We always think of chastity in relation to our romantic relationships, but it applies to all of our relationships, including our friendships. Friendship is a relationship much neglected by the modern world. In TV shows, movies, and books, we witness romantic relationships placed on a pedestal for all to see, but only rarely does true friendship come along. This is a shame, because friendship has so much to teach us about both ourselves and others. However, not all friendship is the same, and we’re going to look first at Aristotle’s distinction between three kinds of friendship in order to clarify which type of friendship is so good for us.
Three Kinds Of Friendship
In John Paul II’s Love and Responsibility, he employs Aristotle’s distinction between three kinds of friendship based on three kinds of affection that unite people. The first to be dealt with is friendship of utility. In a friendship of utility, the affection that both friends feel for each other is based on the benefit or use that the friends derive from the relationship. Each person “gets” something out of the friendship that is to his or her advantage, and it is this benefit or “use” that unites and keeps the friends together. Examples of this can include many work-related friendships, in which the affection between the friends is born of the help they can give each other.
A second kind of friendship is a pleasant friendship or a friendship of pleasure. As the name suggests, the basis of affection here is the pleasure one gets out of the relationship. A person is led to see the friend primarily as a source of pleasure or fun for himself. They may be interested in, or play, the same sport, listen to the same music, watch the same movies, or attend the same nightclub. Both friends may truly care for one another, but the primary link between them is pleasure or the good times they experience together. Both friendships of utility and friendships of pleasure are valid forms of friendship which Aristotle notes, but they are not the highest form of it. The highest form of friendship is the virtuous friendship.
Virtuous friendship is friendship in the fullest sense. It involves two friends united in the pursuit of a common goal, the good life, rather than some use or pleasure. As mentioned, the common goal is the “good life”, a moral life that is found in virtue. Whereas friendships of use or pleasure are focused on what I get out of the relationship, virtuous friendships see the two friends committed to the pursuit of something outside of themselves, something higher than themselves. It goes beyond their own self-interest. It is this higher good that unites them in friendship. Friendships of use or pleasure could be described as relationships in which the friends have their gazes on themselves or on each other, but the virtuous friendship sees two friends gazing towards the good, together. It is about striving side-by-side towards the higher goal and encouraging each other in the virtues. Rather than focusing on what I am getting out of the friendship, the main consideration is what is best for the friend and with pursuing the “good life” with that friend. However, since Jesus himself told us that he regards us as friends, we understand that there’s a different type of friendship available to us altogether, one that takes us beyond the world.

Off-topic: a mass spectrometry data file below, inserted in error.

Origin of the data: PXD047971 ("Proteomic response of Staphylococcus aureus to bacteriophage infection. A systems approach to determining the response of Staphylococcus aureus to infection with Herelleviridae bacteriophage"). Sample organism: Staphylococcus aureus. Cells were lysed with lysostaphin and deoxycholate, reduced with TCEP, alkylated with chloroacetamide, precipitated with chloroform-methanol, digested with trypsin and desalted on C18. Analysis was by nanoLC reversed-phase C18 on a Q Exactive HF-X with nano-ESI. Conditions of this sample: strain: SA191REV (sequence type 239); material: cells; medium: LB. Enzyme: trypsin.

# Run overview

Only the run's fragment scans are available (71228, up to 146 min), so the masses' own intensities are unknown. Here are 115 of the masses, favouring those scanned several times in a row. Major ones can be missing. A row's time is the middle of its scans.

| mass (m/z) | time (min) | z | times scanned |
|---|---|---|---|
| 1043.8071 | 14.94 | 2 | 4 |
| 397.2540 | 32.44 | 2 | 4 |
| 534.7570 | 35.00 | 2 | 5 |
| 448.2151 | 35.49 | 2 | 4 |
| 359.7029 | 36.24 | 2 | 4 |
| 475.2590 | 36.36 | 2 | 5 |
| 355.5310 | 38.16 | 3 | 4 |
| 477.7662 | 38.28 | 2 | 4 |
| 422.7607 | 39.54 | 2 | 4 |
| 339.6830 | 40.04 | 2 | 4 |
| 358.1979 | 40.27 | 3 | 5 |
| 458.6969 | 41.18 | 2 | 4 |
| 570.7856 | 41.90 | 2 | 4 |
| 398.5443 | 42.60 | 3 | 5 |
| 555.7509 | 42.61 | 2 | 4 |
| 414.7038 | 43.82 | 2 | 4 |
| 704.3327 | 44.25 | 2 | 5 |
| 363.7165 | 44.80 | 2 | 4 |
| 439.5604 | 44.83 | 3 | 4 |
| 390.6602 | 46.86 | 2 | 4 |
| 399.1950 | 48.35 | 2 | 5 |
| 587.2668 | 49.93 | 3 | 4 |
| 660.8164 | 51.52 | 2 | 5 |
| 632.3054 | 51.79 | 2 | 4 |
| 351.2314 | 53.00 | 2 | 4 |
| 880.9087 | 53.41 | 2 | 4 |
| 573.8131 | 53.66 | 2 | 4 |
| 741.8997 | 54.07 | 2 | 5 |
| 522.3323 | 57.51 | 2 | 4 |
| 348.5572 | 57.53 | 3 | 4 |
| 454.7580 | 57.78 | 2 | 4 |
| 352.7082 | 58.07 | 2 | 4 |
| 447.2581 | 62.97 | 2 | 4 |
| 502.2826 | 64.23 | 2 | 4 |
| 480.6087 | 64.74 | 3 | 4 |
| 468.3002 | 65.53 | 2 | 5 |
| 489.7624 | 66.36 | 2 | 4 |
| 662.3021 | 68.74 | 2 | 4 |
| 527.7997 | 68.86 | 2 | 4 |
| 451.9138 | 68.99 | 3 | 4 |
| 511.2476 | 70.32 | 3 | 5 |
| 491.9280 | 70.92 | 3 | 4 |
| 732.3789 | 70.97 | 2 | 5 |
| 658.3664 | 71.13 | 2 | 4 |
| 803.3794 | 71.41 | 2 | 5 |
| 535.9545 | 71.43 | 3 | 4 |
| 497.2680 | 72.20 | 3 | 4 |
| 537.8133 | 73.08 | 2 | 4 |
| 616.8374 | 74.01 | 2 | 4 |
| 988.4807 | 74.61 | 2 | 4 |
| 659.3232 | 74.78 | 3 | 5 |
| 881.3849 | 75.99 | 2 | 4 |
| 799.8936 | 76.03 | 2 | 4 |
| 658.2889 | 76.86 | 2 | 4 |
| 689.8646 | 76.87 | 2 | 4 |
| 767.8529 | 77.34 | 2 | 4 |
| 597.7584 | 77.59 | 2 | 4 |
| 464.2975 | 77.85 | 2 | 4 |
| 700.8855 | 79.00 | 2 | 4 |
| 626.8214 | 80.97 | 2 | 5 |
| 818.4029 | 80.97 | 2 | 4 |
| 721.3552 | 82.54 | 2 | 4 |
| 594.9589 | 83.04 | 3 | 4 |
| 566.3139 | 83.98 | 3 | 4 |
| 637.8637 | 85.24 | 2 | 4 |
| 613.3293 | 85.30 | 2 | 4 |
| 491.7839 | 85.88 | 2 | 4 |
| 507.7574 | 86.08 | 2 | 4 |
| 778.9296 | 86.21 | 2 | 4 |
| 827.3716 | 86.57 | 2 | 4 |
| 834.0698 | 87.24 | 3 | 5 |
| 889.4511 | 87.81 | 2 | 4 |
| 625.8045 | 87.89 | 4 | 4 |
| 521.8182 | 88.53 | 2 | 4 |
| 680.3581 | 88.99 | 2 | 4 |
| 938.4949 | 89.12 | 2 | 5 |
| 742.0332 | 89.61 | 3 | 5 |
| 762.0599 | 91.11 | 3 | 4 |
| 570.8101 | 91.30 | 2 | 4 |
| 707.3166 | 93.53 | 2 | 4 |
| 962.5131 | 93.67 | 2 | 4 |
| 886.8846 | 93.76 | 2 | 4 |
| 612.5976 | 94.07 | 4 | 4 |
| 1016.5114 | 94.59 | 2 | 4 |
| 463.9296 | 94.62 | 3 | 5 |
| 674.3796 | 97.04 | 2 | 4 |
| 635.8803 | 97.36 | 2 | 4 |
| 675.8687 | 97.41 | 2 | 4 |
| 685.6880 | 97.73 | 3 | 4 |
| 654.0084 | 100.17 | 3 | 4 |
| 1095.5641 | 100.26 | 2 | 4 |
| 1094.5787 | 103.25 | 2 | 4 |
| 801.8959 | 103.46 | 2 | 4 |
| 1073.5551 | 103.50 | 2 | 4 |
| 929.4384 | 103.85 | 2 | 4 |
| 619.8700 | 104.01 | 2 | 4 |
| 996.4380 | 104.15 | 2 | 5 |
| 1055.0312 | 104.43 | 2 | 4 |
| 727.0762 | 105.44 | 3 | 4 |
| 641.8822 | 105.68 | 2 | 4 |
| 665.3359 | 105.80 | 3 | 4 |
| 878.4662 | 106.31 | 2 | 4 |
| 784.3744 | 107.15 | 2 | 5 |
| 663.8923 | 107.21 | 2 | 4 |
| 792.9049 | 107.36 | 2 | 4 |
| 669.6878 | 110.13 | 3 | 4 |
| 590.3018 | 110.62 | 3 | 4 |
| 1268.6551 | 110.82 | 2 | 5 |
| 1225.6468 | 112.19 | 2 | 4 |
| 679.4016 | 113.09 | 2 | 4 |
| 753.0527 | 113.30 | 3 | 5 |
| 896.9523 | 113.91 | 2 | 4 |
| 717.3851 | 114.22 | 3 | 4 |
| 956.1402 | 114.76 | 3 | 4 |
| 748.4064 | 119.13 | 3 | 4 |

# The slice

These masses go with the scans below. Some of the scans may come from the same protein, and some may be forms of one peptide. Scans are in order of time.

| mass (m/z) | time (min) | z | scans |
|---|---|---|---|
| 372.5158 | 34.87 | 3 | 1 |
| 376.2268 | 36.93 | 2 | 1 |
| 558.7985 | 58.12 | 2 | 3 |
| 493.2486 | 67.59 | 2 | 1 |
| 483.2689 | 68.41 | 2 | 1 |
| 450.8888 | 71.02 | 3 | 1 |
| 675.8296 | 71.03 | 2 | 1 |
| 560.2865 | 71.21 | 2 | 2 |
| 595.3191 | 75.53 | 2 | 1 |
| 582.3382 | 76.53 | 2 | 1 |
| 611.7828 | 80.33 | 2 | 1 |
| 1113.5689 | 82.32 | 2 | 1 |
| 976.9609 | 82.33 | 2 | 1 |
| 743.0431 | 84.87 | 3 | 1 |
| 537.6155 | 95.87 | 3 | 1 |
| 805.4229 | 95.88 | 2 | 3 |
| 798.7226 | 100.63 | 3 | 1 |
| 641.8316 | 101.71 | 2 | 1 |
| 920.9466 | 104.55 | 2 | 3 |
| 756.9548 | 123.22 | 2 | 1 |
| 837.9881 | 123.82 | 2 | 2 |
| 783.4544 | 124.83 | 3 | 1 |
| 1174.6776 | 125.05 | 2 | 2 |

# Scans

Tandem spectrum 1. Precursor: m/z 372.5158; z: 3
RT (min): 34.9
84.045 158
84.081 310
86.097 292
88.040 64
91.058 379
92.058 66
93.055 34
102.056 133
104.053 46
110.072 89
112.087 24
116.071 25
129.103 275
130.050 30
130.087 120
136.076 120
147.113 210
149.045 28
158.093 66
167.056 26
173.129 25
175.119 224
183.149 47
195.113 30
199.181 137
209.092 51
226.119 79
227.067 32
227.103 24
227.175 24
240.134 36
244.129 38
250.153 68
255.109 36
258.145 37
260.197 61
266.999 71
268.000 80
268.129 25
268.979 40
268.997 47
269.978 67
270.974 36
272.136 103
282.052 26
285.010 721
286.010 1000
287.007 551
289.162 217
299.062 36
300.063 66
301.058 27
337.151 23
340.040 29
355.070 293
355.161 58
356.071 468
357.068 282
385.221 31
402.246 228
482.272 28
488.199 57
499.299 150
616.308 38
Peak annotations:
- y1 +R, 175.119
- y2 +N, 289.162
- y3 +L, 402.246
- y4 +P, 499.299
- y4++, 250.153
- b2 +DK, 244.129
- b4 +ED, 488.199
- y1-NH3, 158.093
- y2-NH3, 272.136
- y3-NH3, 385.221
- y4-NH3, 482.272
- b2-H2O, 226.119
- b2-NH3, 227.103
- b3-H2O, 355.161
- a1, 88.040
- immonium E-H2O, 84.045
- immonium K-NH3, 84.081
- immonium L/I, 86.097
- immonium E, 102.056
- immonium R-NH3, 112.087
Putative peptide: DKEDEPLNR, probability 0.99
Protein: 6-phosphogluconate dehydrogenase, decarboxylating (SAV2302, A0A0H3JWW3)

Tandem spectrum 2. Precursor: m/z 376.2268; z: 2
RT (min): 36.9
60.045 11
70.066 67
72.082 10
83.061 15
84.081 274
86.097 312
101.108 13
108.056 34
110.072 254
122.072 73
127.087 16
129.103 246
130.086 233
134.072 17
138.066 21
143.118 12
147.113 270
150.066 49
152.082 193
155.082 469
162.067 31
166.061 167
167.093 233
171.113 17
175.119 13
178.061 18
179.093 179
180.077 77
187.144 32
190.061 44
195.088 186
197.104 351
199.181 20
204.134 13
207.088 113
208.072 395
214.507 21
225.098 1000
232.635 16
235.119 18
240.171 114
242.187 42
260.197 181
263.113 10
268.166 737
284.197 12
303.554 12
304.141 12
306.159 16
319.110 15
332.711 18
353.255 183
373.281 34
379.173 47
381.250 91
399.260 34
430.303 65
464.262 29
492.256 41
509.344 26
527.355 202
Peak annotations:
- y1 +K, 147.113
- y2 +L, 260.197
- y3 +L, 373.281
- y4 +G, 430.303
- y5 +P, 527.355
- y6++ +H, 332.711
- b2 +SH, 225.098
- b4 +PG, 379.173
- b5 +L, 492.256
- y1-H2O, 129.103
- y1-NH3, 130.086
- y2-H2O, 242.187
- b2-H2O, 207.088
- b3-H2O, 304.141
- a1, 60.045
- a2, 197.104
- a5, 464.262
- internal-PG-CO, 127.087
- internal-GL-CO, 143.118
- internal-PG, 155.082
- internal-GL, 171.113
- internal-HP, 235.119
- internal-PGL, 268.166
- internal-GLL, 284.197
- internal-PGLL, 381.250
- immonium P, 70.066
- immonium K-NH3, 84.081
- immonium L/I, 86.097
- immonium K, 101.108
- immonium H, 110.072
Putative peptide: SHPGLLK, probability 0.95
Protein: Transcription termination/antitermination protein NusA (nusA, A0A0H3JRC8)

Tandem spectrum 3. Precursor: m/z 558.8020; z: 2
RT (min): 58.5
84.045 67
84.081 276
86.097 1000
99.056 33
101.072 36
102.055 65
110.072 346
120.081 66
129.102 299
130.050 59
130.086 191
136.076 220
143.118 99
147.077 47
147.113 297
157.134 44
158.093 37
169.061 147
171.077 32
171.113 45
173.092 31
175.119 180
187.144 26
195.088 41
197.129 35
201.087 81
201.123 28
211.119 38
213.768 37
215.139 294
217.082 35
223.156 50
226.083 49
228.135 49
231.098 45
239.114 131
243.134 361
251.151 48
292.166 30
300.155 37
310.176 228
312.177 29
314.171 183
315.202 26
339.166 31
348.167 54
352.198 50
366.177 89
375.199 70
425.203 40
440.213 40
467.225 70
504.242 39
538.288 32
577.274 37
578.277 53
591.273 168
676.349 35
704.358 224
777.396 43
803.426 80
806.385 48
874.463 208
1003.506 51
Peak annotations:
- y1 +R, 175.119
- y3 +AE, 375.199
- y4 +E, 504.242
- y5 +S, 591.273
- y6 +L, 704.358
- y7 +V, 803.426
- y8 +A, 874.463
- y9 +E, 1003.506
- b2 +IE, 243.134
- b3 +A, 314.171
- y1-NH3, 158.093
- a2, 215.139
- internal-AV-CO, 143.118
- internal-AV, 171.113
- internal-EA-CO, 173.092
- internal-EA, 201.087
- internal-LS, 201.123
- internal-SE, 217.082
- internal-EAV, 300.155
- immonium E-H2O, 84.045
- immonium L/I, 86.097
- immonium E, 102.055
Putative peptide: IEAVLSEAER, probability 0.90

Christ As The Way And The Goal
Jesus tells us:
“No longer do I call you servants, for the servant does not know what his master is doing; but I have called you friends, for all that I have heard from my Father I have made known to you.” (John 15:15)
We’ve discussed Aristotle’s virtuous friendship as the highest form of friendship, but we can go further and say that the highest form of virtuous friendship is friendship with Christ. What does this mean? As the quote above suggests, Jesus views us primarily as friends and is constantly inviting us to engage with him as a friend. If virtuous friendship is about friends gazing towards a higher goal together, what is it that Christ wants us to strive towards with him? He wants us to strive towards the highest good possible, which is love. Jesus tells us that, “If you love me, you will keep my commandments” (John 14:15) and his commandment is to love one another as he has loved us. It becomes clear that friendship with Christ is rooted in love. He is always with us, encouraging us to love as he does. How does this apply to our everyday friendships, then?